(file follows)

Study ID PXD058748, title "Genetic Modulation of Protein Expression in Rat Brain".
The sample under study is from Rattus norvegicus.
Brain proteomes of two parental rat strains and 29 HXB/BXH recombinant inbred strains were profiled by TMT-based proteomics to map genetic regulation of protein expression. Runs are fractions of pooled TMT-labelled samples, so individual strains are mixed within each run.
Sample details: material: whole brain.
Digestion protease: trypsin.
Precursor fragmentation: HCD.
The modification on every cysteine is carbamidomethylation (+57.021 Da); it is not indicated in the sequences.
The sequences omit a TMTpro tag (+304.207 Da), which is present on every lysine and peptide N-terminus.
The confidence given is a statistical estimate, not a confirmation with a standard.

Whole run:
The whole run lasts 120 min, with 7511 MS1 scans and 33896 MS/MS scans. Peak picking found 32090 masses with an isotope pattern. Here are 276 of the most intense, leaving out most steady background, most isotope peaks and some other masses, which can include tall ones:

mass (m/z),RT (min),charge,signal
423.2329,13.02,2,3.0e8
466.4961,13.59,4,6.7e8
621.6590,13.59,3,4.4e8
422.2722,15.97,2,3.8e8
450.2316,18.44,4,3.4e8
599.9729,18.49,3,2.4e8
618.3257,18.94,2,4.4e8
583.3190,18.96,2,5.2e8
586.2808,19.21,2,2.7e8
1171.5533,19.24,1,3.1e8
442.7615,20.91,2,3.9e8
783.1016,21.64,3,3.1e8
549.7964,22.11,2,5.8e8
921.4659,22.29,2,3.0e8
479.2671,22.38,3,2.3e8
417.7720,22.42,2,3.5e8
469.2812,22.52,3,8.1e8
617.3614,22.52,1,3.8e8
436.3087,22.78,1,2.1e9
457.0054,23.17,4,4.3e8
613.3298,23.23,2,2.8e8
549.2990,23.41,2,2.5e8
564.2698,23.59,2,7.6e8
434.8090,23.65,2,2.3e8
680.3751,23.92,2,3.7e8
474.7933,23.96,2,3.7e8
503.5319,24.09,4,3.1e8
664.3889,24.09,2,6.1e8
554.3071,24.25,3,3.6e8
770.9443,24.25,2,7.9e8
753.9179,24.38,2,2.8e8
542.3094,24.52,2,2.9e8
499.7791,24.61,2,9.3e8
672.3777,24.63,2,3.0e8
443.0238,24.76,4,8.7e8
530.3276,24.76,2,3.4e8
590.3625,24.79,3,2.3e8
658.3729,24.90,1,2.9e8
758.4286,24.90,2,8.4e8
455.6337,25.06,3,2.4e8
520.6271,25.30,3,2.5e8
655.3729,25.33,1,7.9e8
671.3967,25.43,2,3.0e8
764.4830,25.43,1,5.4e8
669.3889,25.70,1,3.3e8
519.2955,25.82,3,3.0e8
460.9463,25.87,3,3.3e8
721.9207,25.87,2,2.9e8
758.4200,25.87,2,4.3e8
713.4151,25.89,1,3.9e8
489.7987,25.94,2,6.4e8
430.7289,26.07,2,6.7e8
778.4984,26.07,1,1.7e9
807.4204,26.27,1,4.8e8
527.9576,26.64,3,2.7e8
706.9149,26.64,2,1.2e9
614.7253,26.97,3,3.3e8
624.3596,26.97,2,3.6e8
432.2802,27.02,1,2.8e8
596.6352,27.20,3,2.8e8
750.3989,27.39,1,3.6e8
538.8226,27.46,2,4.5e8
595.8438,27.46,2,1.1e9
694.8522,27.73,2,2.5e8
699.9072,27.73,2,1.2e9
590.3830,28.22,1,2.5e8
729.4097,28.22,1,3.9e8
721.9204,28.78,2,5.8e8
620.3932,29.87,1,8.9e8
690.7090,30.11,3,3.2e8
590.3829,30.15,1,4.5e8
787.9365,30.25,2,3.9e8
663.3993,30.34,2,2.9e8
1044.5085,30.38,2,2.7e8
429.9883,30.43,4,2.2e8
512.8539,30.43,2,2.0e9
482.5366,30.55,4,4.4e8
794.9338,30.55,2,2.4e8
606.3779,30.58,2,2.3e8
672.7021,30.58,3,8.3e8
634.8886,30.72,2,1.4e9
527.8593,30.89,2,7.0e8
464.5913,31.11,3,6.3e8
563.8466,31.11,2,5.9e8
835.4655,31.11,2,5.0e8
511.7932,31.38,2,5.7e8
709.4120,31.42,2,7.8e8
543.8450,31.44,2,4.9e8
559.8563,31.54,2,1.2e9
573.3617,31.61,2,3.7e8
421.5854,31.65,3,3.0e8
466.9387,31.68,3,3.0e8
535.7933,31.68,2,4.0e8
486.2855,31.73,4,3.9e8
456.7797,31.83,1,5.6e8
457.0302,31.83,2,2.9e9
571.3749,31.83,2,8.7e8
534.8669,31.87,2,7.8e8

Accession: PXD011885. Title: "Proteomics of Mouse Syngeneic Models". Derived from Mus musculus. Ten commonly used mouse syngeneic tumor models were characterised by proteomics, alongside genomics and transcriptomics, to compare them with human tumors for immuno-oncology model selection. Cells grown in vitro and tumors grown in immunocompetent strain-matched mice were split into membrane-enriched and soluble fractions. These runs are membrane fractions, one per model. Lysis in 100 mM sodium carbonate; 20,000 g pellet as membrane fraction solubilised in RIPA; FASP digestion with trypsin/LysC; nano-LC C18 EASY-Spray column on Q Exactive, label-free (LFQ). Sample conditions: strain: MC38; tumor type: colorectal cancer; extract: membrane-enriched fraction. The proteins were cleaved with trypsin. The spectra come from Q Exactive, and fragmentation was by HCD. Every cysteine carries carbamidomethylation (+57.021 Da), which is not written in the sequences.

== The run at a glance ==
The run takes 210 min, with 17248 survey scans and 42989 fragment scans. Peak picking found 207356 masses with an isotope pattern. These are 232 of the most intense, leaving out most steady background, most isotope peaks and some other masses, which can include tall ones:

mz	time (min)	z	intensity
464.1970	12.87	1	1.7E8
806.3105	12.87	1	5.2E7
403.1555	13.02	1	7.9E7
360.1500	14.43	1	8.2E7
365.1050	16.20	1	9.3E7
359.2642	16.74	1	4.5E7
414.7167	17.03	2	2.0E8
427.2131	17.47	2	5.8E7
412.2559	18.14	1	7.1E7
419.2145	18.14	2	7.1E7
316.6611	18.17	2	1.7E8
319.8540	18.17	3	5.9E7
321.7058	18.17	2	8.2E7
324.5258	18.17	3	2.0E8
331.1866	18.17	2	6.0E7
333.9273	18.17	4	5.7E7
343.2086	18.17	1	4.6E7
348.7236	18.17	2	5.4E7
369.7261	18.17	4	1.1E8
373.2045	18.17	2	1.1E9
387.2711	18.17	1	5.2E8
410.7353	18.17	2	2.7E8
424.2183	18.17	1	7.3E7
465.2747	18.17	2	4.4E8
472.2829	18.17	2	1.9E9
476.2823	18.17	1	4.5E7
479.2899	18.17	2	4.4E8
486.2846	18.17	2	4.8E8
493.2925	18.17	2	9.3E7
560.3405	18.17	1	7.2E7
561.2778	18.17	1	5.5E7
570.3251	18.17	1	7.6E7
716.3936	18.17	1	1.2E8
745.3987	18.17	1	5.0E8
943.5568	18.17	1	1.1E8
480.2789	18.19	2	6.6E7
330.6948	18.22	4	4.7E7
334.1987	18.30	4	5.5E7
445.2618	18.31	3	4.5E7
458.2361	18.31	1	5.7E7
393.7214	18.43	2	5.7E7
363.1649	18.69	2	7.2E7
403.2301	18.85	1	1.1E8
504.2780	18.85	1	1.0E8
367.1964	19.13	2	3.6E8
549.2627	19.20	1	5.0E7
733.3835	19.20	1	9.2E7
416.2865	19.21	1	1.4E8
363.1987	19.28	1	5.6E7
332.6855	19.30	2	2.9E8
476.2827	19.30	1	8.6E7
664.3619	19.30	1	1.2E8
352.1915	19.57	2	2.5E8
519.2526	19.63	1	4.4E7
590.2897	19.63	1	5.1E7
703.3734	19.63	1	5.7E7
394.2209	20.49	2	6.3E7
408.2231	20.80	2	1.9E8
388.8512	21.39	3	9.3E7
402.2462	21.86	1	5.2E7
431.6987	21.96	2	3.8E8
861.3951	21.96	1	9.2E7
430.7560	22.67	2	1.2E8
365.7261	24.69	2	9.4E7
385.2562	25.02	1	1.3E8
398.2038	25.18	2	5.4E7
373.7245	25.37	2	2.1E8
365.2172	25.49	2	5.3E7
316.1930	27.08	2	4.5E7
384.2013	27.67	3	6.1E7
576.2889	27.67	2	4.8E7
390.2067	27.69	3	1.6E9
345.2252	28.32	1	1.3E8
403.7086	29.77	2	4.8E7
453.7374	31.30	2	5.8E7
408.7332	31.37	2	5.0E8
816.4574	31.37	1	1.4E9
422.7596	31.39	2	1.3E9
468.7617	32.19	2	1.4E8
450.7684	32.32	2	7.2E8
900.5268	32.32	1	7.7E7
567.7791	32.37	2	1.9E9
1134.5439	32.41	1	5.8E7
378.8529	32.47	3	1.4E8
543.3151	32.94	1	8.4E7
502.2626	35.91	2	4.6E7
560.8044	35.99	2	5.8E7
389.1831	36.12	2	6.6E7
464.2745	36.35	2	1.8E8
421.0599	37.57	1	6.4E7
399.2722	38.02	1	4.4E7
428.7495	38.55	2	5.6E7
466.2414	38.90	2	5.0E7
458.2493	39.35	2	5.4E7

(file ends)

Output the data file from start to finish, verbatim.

Study ID PXD058748, title "Genetic Modulation of Protein Expression in Rat Brain".
The sample under study is from Rattus norvegicus.
Brain proteomes of two parental rat strains and 29 HXB/BXH recombinant inbred strains were profiled by TMT-based proteomics to map genetic regulation of protein expression. Runs are fractions of pooled TMT-labelled samples, so individual strains are mixed within each run.
Sample details: material: whole brain.
Digestion protease: trypsin.
Precursor fragmentation: HCD.
The modification on every cysteine is carbamidomethylation (+57.021 Da); it is not indicated in the sequences.
The sequences omit a TMTpro tag (+304.207 Da), which is present on every lysine and peptide N-terminus.
The confidence given is a statistical estimate, not a confirmation with a standard.

Whole run:
The whole run lasts 120 min, with 7511 MS1 scans and 33896 MS/MS scans. Peak picking found 32090 masses with an isotope pattern. Here are 276 of the most intense, leaving out most steady background, most isotope peaks and some other masses, which can include tall ones:

mass (m/z),RT (min),charge,signal
423.2329,13.02,2,3.0e8
466.4961,13.59,4,6.7e8
621.6590,13.59,3,4.4e8
422.2722,15.97,2,3.8e8
450.2316,18.44,4,3.4e8
599.9729,18.49,3,2.4e8
618.3257,18.94,2,4.4e8
583.3190,18.96,2,5.2e8
586.2808,19.21,2,2.7e8
1171.5533,19.24,1,3.1e8
442.7615,20.91,2,3.9e8
783.1016,21.64,3,3.1e8
549.7964,22.11,2,5.8e8
921.4659,22.29,2,3.0e8
479.2671,22.38,3,2.3e8
417.7720,22.42,2,3.5e8
469.2812,22.52,3,8.1e8
617.3614,22.52,1,3.8e8
436.3087,22.78,1,2.1e9
457.0054,23.17,4,4.3e8
613.3298,23.23,2,2.8e8
549.2990,23.41,2,2.5e8
564.2698,23.59,2,7.6e8
434.8090,23.65,2,2.3e8
680.3751,23.92,2,3.7e8
474.7933,23.96,2,3.7e8
503.5319,24.09,4,3.1e8
664.3889,24.09,2,6.1e8
554.3071,24.25,3,3.6e8
770.9443,24.25,2,7.9e8
753.9179,24.38,2,2.8e8
542.3094,24.52,2,2.9e8
499.7791,24.61,2,9.3e8
672.3777,24.63,2,3.0e8
443.0238,24.76,4,8.7e8
530.3276,24.76,2,3.4e8
590.3625,24.79,3,2.3e8
658.3729,24.90,1,2.9e8
758.4286,24.90,2,8.4e8
455.6337,25.06,3,2.4e8
520.6271,25.30,3,2.5e8
655.3729,25.33,1,7.9e8
671.3967,25.43,2,3.0e8
764.4830,25.43,1,5.4e8
669.3889,25.70,1,3.3e8
519.2955,25.82,3,3.0e8
460.9463,25.87,3,3.3e8
721.9207,25.87,2,2.9e8
758.4200,25.87,2,4.3e8
713.4151,25.89,1,3.9e8
489.7987,25.94,2,6.4e8
430.7289,26.07,2,6.7e8
778.4984,26.07,1,1.7e9
807.4204,26.27,1,4.8e8
527.9576,26.64,3,2.7e8
706.9149,26.64,2,1.2e9
614.7253,26.97,3,3.3e8
624.3596,26.97,2,3.6e8
432.2802,27.02,1,2.8e8
596.6352,27.20,3,2.8e8
750.3989,27.39,1,3.6e8
538.8226,27.46,2,4.5e8
595.8438,27.46,2,1.1e9
694.8522,27.73,2,2.5e8
699.9072,27.73,2,1.2e9
590.3830,28.22,1,2.5e8
729.4097,28.22,1,3.9e8
721.9204,28.78,2,5.8e8
620.3932,29.87,1,8.9e8
690.7090,30.11,3,3.2e8
590.3829,30.15,1,4.5e8
787.9365,30.25,2,3.9e8
663.3993,30.34,2,2.9e8
1044.5085,30.38,2,2.7e8
429.9883,30.43,4,2.2e8
512.8539,30.43,2,2.0e9
482.5366,30.55,4,4.4e8
794.9338,30.55,2,2.4e8
606.3779,30.58,2,2.3e8
672.7021,30.58,3,8.3e8
634.8886,30.72,2,1.4e9
527.8593,30.89,2,7.0e8
464.5913,31.11,3,6.3e8
563.8466,31.11,2,5.9e8
835.4655,31.11,2,5.0e8
511.7932,31.38,2,5.7e8
709.4120,31.42,2,7.8e8
543.8450,31.44,2,4.9e8
559.8563,31.54,2,1.2e9
573.3617,31.61,2,3.7e8
421.5854,31.65,3,3.0e8
466.9387,31.68,3,3.0e8
535.7933,31.68,2,4.0e8
486.2855,31.73,4,3.9e8
456.7797,31.83,1,5.6e8
457.0302,31.83,2,2.9e9
571.3749,31.83,2,8.7e8
534.8669,31.87,2,7.8e8

Accession: PXD011885. Title: "Proteomics of Mouse Syngeneic Models". Derived from Mus musculus. Ten commonly used mouse syngeneic tumor models were characterised by proteomics, alongside genomics and transcriptomics, to compare them with human tumors for immuno-oncology model selection. Cells grown in vitro and tumors grown in immunocompetent strain-matched mice were split into membrane-enriched and soluble fractions. These runs are membrane fractions, one per model. Lysis in 100 mM sodium carbonate; 20,000 g pellet as membrane fraction solubilised in RIPA; FASP digestion with trypsin/LysC; nano-LC C18 EASY-Spray column on Q Exactive, label-free (LFQ). Sample conditions: strain: MC38; tumor type: colorectal cancer; extract: membrane-enriched fraction. The proteins were cleaved with trypsin. The spectra come from Q Exactive, and fragmentation was by HCD. Every cysteine carries carbamidomethylation (+57.021 Da), which is not written in the sequences.

== The run at a glance ==
The run takes 210 min, with 17248 survey scans and 42989 fragment scans. Peak picking found 207356 masses with an isotope pattern. These are 232 of the most intense, leaving out most steady background, most isotope peaks and some other masses, which can include tall ones:

mz	time (min)	z	intensity
464.1970	12.87	1	1.7E8
806.3105	12.87	1	5.2E7
403.1555	13.02	1	7.9E7
360.1500	14.43	1	8.2E7
365.1050	16.20	1	9.3E7
359.2642	16.74	1	4.5E7
414.7167	17.03	2	2.0E8
427.2131	17.47	2	5.8E7
412.2559	18.14	1	7.1E7
419.2145	18.14	2	7.1E7
316.6611	18.17	2	1.7E8
319.8540	18.17	3	5.9E7
321.7058	18.17	2	8.2E7
324.5258	18.17	3	2.0E8
331.1866	18.17	2	6.0E7
333.9273	18.17	4	5.7E7
343.2086	18.17	1	4.6E7
348.7236	18.17	2	5.4E7
369.7261	18.17	4	1.1E8
373.2045	18.17	2	1.1E9
387.2711	18.17	1	5.2E8
410.7353	18.17	2	2.7E8
424.2183	18.17	1	7.3E7
465.2747	18.17	2	4.4E8
472.2829	18.17	2	1.9E9
476.2823	18.17	1	4.5E7
479.2899	18.17	2	4.4E8
486.2846	18.17	2	4.8E8
493.2925	18.17	2	9.3E7
560.3405	18.17	1	7.2E7
561.2778	18.17	1	5.5E7
570.3251	18.17	1	7.6E7
716.3936	18.17	1	1.2E8
745.3987	18.17	1	5.0E8
943.5568	18.17	1	1.1E8
480.2789	18.19	2	6.6E7
330.6948	18.22	4	4.7E7
334.1987	18.30	4	5.5E7
445.2618	18.31	3	4.5E7
458.2361	18.31	1	5.7E7
393.7214	18.43	2	5.7E7
363.1649	18.69	2	7.2E7
403.2301	18.85	1	1.1E8
504.2780	18.85	1	1.0E8
367.1964	19.13	2	3.6E8
549.2627	19.20	1	5.0E7
733.3835	19.20	1	9.2E7
416.2865	19.21	1	1.4E8
363.1987	19.28	1	5.6E7
332.6855	19.30	2	2.9E8
476.2827	19.30	1	8.6E7
664.3619	19.30	1	1.2E8
352.1915	19.57	2	2.5E8
519.2526	19.63	1	4.4E7
590.2897	19.63	1	5.1E7
703.3734	19.63	1	5.7E7
394.2209	20.49	2	6.3E7
408.2231	20.80	2	1.9E8
388.8512	21.39	3	9.3E7
402.2462	21.86	1	5.2E7
431.6987	21.96	2	3.8E8
861.3951	21.96	1	9.2E7
430.7560	22.67	2	1.2E8
365.7261	24.69	2	9.4E7
385.2562	25.02	1	1.3E8
398.2038	25.18	2	5.4E7
373.7245	25.37	2	2.1E8
365.2172	25.49	2	5.3E7
316.1930	27.08	2	4.5E7
384.2013	27.67	3	6.1E7
576.2889	27.67	2	4.8E7
390.2067	27.69	3	1.6E9
345.2252	28.32	1	1.3E8
403.7086	29.77	2	4.8E7
453.7374	31.30	2	5.8E7
408.7332	31.37	2	5.0E8
816.4574	31.37	1	1.4E9
422.7596	31.39	2	1.3E9
468.7617	32.19	2	1.4E8
450.7684	32.32	2	7.2E8
900.5268	32.32	1	7.7E7
567.7791	32.37	2	1.9E9
1134.5439	32.41	1	5.8E7
378.8529	32.47	3	1.4E8
543.3151	32.94	1	8.4E7
502.2626	35.91	2	4.6E7
560.8044	35.99	2	5.8E7
389.1831	36.12	2	6.6E7
464.2745	36.35	2	1.8E8
421.0599	37.57	1	6.4E7
399.2722	38.02	1	4.4E7
428.7495	38.55	2	5.6E7
466.2414	38.90	2	5.0E7
458.2493	39.35	2	5.4E7